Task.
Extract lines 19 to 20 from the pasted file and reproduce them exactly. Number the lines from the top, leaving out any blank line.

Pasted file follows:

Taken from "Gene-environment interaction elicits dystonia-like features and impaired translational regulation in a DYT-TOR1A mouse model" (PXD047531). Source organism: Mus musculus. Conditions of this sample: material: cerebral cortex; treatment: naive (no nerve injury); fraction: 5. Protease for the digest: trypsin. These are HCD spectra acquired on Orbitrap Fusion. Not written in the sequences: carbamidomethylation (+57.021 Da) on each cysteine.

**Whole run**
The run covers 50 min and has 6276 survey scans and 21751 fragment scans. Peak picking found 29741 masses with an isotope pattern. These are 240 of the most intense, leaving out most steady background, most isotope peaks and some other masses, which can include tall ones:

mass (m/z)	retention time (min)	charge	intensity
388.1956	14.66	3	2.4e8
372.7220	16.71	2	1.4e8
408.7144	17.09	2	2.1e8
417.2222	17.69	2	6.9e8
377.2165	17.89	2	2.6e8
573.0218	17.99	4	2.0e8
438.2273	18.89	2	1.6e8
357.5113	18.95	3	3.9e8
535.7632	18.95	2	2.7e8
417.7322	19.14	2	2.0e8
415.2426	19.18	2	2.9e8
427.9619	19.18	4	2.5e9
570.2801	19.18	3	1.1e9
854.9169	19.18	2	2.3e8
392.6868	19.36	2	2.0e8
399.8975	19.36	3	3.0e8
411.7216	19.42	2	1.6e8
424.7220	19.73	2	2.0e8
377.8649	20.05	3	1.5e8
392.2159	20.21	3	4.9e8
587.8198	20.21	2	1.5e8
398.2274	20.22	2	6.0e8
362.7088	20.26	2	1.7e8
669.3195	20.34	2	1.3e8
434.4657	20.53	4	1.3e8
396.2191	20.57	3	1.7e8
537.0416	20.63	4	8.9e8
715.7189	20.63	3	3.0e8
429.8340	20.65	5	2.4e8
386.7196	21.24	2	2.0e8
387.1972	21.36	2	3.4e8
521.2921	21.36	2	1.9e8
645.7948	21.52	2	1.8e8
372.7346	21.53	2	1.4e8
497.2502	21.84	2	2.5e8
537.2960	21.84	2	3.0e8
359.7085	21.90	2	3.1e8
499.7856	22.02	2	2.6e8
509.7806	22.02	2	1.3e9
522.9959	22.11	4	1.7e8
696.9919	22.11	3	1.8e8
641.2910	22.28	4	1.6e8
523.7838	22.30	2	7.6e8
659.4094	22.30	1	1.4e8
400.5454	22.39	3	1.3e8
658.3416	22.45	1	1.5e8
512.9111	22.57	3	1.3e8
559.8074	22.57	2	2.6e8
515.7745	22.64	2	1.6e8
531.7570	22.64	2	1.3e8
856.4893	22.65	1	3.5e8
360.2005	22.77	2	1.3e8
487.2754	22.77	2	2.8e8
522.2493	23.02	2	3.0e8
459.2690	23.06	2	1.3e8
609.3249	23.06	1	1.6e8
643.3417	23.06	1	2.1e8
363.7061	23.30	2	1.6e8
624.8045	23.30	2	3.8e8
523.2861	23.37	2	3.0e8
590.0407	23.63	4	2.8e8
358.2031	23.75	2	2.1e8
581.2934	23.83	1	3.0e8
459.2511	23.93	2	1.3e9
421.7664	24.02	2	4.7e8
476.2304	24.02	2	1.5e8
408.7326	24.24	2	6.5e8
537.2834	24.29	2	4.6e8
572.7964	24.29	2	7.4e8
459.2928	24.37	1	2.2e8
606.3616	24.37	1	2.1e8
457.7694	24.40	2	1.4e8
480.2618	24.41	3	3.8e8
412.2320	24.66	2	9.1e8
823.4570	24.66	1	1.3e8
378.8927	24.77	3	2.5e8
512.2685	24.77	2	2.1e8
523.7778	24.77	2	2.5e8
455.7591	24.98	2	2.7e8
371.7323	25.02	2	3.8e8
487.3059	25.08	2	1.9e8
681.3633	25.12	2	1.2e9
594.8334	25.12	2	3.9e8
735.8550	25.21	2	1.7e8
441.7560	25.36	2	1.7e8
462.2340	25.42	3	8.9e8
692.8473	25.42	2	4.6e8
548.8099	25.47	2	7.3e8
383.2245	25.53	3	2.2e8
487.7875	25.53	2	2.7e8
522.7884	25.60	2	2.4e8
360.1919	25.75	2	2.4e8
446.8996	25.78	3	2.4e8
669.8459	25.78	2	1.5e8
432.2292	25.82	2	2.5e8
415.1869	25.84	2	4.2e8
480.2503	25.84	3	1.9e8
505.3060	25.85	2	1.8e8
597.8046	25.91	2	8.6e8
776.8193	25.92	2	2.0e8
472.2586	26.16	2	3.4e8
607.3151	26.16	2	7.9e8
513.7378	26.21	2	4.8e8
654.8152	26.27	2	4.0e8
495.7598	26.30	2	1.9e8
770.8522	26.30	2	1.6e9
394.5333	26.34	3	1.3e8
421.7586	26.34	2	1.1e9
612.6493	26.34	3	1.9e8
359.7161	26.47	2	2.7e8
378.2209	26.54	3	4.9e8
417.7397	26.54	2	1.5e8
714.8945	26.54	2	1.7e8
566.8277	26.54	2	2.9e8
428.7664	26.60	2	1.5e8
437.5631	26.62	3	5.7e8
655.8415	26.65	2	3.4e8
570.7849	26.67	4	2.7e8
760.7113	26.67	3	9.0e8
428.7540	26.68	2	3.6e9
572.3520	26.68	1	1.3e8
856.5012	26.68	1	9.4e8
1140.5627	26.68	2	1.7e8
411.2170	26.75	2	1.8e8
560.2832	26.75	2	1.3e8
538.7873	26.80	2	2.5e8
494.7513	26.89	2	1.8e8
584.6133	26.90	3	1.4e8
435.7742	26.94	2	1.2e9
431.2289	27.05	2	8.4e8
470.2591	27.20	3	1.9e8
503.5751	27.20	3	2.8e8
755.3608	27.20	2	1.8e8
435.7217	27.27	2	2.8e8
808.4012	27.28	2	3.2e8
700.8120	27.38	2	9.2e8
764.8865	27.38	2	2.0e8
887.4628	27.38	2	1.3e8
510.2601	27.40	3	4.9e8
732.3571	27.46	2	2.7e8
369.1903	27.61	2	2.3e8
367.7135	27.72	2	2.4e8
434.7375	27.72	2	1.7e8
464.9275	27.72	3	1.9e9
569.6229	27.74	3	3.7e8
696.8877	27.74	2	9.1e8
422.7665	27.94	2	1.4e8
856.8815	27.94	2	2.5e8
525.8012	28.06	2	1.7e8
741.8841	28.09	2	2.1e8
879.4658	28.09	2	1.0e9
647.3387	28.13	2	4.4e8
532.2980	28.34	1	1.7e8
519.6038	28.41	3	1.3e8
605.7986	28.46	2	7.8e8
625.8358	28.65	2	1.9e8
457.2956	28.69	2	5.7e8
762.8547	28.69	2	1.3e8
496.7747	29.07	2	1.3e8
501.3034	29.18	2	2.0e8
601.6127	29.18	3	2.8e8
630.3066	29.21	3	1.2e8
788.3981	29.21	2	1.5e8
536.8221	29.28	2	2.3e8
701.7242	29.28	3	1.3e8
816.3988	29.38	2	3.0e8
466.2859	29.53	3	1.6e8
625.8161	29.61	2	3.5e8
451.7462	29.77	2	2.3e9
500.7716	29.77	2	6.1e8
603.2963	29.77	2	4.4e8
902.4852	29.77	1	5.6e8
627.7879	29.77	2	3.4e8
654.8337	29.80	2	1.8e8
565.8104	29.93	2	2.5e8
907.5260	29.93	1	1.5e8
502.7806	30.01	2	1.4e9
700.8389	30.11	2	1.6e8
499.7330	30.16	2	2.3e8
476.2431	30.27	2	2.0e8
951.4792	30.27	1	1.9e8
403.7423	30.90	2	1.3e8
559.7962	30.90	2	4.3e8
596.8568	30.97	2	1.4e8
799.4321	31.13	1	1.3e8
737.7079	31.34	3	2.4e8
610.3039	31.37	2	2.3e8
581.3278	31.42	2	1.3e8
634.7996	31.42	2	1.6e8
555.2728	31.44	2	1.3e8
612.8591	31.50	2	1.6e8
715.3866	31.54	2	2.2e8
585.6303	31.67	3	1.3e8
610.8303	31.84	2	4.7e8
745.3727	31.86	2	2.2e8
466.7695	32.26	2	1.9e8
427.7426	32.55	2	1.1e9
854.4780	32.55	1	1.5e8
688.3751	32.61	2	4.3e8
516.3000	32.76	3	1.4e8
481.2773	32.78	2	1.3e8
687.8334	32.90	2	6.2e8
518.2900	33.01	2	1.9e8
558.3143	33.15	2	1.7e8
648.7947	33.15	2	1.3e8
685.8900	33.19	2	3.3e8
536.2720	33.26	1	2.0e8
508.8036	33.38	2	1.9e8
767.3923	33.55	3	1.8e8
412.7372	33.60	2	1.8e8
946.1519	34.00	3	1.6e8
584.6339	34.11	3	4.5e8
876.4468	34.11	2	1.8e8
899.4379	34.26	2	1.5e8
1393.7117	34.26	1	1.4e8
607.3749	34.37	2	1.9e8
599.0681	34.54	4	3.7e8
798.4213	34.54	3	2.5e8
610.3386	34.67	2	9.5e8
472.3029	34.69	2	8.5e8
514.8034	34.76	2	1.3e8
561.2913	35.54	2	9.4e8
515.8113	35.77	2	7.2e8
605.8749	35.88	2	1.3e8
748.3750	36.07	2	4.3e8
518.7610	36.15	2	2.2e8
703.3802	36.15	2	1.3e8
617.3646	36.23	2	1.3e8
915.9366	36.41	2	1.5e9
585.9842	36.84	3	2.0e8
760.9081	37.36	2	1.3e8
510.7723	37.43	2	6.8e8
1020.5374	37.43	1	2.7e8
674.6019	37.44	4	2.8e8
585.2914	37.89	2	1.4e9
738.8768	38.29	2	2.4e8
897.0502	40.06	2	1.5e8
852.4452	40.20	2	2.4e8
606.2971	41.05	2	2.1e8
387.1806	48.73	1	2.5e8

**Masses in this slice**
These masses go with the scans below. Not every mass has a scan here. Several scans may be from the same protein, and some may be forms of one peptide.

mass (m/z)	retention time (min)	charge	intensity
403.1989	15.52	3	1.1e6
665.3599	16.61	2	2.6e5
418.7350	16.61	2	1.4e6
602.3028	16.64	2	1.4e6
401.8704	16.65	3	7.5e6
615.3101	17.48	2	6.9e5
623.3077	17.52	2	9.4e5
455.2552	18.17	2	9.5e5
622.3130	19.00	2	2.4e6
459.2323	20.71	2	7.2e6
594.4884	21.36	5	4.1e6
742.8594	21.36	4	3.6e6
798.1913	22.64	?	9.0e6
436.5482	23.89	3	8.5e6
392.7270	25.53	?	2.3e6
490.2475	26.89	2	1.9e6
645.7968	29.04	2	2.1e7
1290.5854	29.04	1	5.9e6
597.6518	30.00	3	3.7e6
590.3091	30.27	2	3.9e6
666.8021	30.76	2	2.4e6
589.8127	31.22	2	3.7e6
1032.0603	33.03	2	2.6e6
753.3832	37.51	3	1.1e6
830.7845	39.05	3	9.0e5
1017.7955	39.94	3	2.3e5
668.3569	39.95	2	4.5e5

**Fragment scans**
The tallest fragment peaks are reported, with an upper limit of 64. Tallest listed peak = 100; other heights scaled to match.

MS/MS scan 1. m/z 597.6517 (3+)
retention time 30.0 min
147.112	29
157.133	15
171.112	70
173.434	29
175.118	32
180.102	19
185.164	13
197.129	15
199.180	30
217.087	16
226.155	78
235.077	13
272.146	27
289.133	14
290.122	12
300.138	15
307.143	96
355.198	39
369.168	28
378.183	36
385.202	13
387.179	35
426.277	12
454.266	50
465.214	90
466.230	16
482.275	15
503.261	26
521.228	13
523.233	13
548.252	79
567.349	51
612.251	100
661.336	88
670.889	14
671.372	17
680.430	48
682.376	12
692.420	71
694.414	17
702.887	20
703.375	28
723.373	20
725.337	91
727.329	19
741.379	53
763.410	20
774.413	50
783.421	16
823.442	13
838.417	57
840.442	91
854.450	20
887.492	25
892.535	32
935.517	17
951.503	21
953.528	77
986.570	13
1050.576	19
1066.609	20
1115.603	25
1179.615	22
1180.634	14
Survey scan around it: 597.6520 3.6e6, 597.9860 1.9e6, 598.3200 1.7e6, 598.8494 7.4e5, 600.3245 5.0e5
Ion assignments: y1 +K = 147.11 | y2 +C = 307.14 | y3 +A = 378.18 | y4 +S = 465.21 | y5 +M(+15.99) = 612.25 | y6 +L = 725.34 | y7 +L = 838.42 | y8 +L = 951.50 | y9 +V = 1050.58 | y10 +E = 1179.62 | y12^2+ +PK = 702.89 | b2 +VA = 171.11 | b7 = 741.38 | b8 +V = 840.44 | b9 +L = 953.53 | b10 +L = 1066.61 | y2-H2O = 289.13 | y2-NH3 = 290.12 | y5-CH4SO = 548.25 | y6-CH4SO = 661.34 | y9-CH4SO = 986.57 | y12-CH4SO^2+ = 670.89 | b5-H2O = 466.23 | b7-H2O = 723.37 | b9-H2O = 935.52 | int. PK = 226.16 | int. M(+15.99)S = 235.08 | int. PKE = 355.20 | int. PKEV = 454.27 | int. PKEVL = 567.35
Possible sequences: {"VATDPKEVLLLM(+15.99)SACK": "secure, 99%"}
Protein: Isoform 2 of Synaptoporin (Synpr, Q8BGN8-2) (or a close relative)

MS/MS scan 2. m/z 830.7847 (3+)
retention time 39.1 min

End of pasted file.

392.6868	19.36	2	2.0e8
399.8975	19.36	3	3.0e8